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groundWork is a non-profit environmental justice service and developmental organization working primarily in Southern Africa in the areas of Climate & Energy Justice, Coal, Environmental Health, Global Green and Healthy Hospitals, and Waste. groundWork is the South African member of Health Care Without Harm and Friends of the Earth International.

SOME OF OUR LATEST NEWS

Environmental groups take government to High Court over violation of Constitutional right to clean air

Groups claim pollution from coal-fired power plants in the Highveld Priority Area violates right to a healthy environment under the Constitution

10 June 2019 - On Friday, 7 June 2019, environmental justice group groundWork and Mpumalanga community organisation Vukani Environmental Justice Movement in Action (Vukani) launched landmark litigation demanding that government clean up the air in the Mpumalanga Highveld.

groundWork and Vukani, represented by the Centre for Environmental Rights (CER), claim that government has violated the Constitutional right to a healthy environment for the people living and working in the Highveld Priority Area (HPA), by failing to improve the deadly levels of air pollution in the HPA.

“Living in Witbank, one of the most polluted areas in the country, has hugely affected our health and lives. Both government and industry have continuously failed to deal with the problem, irrespective of our efforts to engage with them to ensure they take steps to protect human health. Together with groundWork, Vukani has decided to use litigation to push government to take urgent steps to deal with the high air pollution and in the interest of our health and to protect our right to clean air”, says Vusi Mabaso, Chairperson of Vukani.

In 2007, the then Minister of Environmental Affairs declared the Highveld as a Priority Area because of its poor air quality. At the time, the Department of Environmental Affairs (DEA) acknowledged that it was an air pollution hotspot of extremely poor air quality and that “there was little doubt that people living and working in these areas do not enjoy air quality that is not harmful to their health and wellbeing”. Nearly 5 years later, in 2012, the Minister published an air quality management plan(“the HPA AQMP”) to clean up the Highveld Priority Area’s air pollution. But since then, little has changed.

Read the full media release here.

2019 World Environment Day highlights SA deaths due to air pollution

04 June 2019 - On the 5th of June each year, the United Nations hosts World Environment Day, which is used to bring global awareness to severe environmental issues that require urgent political action.
This year’s World Environment Day is especially significant for South Africa where air pollution from coal-fired power stations kills more than 2 200 people every year. The theme for the 2019 United Nation’s annual World Environmental Day is “Beat Air Pollution” and aims to draw attention to the silent killer around us.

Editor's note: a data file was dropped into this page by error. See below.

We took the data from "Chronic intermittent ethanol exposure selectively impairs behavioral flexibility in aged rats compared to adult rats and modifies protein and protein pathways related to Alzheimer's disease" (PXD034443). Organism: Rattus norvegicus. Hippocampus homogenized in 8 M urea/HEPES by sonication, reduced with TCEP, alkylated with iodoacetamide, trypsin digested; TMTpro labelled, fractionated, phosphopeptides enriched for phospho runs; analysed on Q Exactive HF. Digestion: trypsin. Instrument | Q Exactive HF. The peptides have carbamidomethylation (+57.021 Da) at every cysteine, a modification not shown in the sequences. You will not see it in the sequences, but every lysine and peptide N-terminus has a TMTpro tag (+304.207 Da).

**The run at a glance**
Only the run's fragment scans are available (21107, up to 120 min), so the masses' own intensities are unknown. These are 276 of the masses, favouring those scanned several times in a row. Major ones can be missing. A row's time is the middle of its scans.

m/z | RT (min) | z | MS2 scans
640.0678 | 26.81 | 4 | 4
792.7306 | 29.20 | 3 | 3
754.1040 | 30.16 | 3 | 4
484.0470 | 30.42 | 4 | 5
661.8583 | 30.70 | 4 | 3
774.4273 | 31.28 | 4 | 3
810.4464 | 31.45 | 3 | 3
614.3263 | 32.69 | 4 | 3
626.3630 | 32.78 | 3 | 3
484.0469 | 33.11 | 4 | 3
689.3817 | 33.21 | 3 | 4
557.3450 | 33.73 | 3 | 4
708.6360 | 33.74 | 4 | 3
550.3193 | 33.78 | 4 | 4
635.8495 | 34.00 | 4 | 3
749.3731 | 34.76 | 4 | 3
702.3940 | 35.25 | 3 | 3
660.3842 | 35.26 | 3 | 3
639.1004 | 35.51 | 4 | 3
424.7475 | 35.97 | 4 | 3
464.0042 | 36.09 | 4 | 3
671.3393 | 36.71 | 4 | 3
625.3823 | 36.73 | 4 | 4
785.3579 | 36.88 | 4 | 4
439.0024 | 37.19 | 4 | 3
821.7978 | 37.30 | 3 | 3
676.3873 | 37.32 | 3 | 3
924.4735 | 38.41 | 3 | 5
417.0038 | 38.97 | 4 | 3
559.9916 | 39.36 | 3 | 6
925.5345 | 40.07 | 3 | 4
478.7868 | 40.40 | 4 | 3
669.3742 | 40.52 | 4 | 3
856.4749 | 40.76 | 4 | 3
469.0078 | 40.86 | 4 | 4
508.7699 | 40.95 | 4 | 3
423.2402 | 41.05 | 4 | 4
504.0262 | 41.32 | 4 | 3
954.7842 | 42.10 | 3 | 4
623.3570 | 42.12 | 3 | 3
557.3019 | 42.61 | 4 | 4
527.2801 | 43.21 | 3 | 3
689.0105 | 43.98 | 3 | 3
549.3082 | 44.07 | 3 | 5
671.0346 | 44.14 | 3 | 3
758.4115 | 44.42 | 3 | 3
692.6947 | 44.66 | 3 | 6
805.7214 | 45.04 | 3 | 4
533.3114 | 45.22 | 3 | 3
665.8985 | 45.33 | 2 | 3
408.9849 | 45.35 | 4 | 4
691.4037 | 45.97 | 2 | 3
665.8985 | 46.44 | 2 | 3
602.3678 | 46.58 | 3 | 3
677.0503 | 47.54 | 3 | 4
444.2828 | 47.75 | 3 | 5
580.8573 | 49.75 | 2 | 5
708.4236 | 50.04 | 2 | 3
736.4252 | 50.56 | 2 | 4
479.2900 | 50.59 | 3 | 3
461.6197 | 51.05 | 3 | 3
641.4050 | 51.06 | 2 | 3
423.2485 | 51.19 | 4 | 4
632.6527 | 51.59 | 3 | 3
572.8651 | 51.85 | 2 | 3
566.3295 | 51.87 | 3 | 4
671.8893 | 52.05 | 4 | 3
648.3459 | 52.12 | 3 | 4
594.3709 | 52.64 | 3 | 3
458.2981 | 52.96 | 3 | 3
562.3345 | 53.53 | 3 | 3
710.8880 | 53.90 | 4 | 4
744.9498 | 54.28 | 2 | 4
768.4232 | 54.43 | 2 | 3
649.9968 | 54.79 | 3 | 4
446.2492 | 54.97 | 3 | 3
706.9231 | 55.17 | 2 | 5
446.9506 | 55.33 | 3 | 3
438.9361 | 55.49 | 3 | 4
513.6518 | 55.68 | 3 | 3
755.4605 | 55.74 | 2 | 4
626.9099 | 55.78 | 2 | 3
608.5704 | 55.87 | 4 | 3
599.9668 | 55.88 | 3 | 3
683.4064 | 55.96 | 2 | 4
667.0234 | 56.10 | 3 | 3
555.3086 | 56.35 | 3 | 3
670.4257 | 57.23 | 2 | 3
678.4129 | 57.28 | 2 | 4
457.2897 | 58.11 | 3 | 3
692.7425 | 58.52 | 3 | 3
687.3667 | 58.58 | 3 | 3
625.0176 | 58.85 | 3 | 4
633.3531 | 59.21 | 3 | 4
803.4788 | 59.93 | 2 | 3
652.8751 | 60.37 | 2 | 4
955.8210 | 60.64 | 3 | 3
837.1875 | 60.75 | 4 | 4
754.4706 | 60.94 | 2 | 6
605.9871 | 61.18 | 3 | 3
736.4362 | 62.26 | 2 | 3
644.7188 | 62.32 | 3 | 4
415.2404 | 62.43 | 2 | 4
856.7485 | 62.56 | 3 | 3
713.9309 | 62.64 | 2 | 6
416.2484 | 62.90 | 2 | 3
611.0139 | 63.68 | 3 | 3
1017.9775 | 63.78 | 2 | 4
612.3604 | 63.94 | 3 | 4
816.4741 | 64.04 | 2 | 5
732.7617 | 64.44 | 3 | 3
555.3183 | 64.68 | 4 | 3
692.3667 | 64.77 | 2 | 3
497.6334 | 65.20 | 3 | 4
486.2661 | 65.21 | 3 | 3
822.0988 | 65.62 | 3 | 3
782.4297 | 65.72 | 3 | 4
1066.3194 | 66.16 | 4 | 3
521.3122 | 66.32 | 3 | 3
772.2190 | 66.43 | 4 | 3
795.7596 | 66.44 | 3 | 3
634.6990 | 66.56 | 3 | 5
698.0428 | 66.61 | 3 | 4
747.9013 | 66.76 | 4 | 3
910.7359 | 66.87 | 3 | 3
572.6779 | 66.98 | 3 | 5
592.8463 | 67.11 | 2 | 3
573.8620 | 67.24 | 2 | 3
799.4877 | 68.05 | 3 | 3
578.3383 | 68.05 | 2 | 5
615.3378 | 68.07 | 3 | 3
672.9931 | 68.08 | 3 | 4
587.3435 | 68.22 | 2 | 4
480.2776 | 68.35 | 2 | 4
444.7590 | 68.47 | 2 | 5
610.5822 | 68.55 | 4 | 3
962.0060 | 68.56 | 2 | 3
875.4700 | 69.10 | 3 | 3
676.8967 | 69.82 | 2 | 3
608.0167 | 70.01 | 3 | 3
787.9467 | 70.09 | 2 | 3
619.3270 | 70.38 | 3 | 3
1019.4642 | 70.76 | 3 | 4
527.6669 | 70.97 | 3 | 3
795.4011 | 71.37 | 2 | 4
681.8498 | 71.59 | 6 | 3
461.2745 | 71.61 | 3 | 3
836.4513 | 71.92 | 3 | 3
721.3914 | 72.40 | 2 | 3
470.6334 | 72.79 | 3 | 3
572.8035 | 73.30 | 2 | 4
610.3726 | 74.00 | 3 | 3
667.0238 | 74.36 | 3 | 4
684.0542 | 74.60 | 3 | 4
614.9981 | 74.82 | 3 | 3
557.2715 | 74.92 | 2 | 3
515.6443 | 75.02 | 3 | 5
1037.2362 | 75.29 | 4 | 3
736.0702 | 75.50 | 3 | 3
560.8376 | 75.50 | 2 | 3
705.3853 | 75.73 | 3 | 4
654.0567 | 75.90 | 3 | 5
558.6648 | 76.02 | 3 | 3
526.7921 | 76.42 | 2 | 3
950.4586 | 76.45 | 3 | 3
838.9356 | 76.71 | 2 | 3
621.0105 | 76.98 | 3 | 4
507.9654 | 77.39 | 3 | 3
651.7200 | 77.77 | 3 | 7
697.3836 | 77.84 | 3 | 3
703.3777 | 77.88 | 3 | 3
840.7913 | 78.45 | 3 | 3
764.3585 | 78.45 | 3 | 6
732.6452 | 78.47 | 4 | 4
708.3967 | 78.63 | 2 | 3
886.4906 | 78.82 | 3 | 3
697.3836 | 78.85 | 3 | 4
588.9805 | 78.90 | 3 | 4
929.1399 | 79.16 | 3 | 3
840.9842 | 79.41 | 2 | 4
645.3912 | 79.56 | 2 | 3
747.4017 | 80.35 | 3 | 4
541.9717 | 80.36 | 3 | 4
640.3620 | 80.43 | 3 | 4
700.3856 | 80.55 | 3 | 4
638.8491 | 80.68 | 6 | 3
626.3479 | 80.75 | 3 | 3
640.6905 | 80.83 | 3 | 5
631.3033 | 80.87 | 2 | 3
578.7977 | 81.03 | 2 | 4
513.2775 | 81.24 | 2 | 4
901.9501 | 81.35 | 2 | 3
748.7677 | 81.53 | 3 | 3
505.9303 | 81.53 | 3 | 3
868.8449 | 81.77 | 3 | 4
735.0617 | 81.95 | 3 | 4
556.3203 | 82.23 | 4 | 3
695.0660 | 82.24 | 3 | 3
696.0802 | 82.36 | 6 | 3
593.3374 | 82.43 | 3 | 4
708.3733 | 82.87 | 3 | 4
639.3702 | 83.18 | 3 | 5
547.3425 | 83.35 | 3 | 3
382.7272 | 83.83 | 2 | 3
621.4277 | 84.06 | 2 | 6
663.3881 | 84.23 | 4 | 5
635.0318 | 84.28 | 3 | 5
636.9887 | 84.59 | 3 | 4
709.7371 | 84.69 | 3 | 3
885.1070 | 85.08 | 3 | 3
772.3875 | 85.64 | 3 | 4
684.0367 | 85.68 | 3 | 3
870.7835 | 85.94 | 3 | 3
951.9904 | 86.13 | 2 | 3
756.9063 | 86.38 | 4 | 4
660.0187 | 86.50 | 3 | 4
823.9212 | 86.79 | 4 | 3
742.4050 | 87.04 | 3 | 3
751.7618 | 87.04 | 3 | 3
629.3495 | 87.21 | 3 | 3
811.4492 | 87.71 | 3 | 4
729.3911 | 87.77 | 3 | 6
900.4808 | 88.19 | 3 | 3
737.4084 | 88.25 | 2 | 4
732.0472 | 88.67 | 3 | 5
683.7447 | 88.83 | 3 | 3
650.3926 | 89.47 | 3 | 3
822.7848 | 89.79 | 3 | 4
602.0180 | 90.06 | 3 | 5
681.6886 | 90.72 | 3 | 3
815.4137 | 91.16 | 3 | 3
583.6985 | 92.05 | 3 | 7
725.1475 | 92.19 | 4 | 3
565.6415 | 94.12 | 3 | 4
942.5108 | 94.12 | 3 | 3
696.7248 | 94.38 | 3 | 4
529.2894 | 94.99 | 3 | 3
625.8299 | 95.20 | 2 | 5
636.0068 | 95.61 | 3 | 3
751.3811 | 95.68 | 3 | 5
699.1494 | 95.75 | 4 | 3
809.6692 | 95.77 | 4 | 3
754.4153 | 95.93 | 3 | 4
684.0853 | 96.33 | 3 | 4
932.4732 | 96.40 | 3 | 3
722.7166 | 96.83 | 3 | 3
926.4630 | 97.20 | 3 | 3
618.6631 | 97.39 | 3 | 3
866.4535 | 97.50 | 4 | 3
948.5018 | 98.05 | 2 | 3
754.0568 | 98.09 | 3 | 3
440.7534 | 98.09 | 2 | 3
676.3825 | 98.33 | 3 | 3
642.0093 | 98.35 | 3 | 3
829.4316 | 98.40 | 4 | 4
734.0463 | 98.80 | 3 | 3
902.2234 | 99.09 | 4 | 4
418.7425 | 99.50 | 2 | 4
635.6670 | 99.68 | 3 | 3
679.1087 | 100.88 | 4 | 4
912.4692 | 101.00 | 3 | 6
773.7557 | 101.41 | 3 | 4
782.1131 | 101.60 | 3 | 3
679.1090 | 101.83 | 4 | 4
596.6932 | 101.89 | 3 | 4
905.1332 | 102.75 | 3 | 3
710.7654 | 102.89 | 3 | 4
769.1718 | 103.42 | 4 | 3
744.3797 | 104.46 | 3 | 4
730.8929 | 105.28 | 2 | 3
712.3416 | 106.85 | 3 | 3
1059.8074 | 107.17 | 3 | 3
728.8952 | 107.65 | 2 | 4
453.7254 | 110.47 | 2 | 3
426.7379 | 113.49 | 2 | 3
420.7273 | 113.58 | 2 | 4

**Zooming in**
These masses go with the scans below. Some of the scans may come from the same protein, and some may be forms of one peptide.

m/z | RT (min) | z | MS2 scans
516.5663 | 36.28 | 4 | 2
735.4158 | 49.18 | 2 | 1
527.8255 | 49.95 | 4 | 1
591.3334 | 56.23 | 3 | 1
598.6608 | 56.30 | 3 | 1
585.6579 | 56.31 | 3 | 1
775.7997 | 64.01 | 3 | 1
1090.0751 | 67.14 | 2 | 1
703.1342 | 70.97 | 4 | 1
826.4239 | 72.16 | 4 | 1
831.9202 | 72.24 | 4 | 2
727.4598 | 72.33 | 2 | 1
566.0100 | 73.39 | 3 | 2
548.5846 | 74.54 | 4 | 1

According to recent data from the World Health Organization, more than 7 million people die from air pollution, globally, every year. This includes more than 1.7 million child deaths every year, worldwide.

A 2017 report by UK-based air quality and health expert, Dr Mike Holland, found that air pollution from Eskom coal-fired power stations kills more than 2,200 South Africans every year, and causes thousands of cases of bronchitis and asthma in adults and children annually. “This costs the country more than R34 billion annually, through hospital admissions and lost working days,” says Bobby Peek, Director of environmental justice group groundWork.

Read the full media release here.

Court disallows access to documents in preliminary SLAPP suit hearing

31 May 2019 - Yesterday, Judge Judith Cloete denied the application by two former CER attorneys and a community activist for subsidiary of Australian mining company MRC to disclose documents relating to the Tormin mineral sands operation near Lutzville on the West Coast. The applicants argue that they require these documents for their defence of the defamation claims brought by the company, Mineral Sands Resources (MSR).

MSR sued the three women in the Western Cape High Court after a presentation they made at the University of Cape Town’s Summer School in 2017.

The documents the defendants sought include records like the mine’s approved Social and Labour Plan, reports the mine needs to submit in terms of mining laws, reports by the mine’s environmental control officers, and email correspondence between the then mine manager Gary Thompson and MRC CEO Mark Caruso.

In her ruling, the judge found that the defendants should have pleaded their defence in greater detail, and held that requiring the mining company to provide so many documents to the defendants was “an impossibly burdensome task”.

Read the full CER media release here.

Mining company's SLAPP suit against CER lawyers, activist in court today

29 May 2019 - The Western Cape High Court will today hear a preliminary application in one of three defamation suits launched against lawyers and activists who have been critical of Australian miner Mineral Commodities Limited (MRC)'s Tormin mining operation at Lutzville on the West Coast, and its planned mining operation at Xolobeni in Pondoland on the Wild Coast.

In one of the cases, Mineral Sands Resources (MSR), a subsidiary of MRC, sued two former lawyers from the Centre For Environmental Rights, Tracey Davies and Christine Reddell, and West Coast community activist, Davine Cloete, for a total of R1,25 million for alleged defamatory statements made at the University of Cape Town's Summer School in 2017.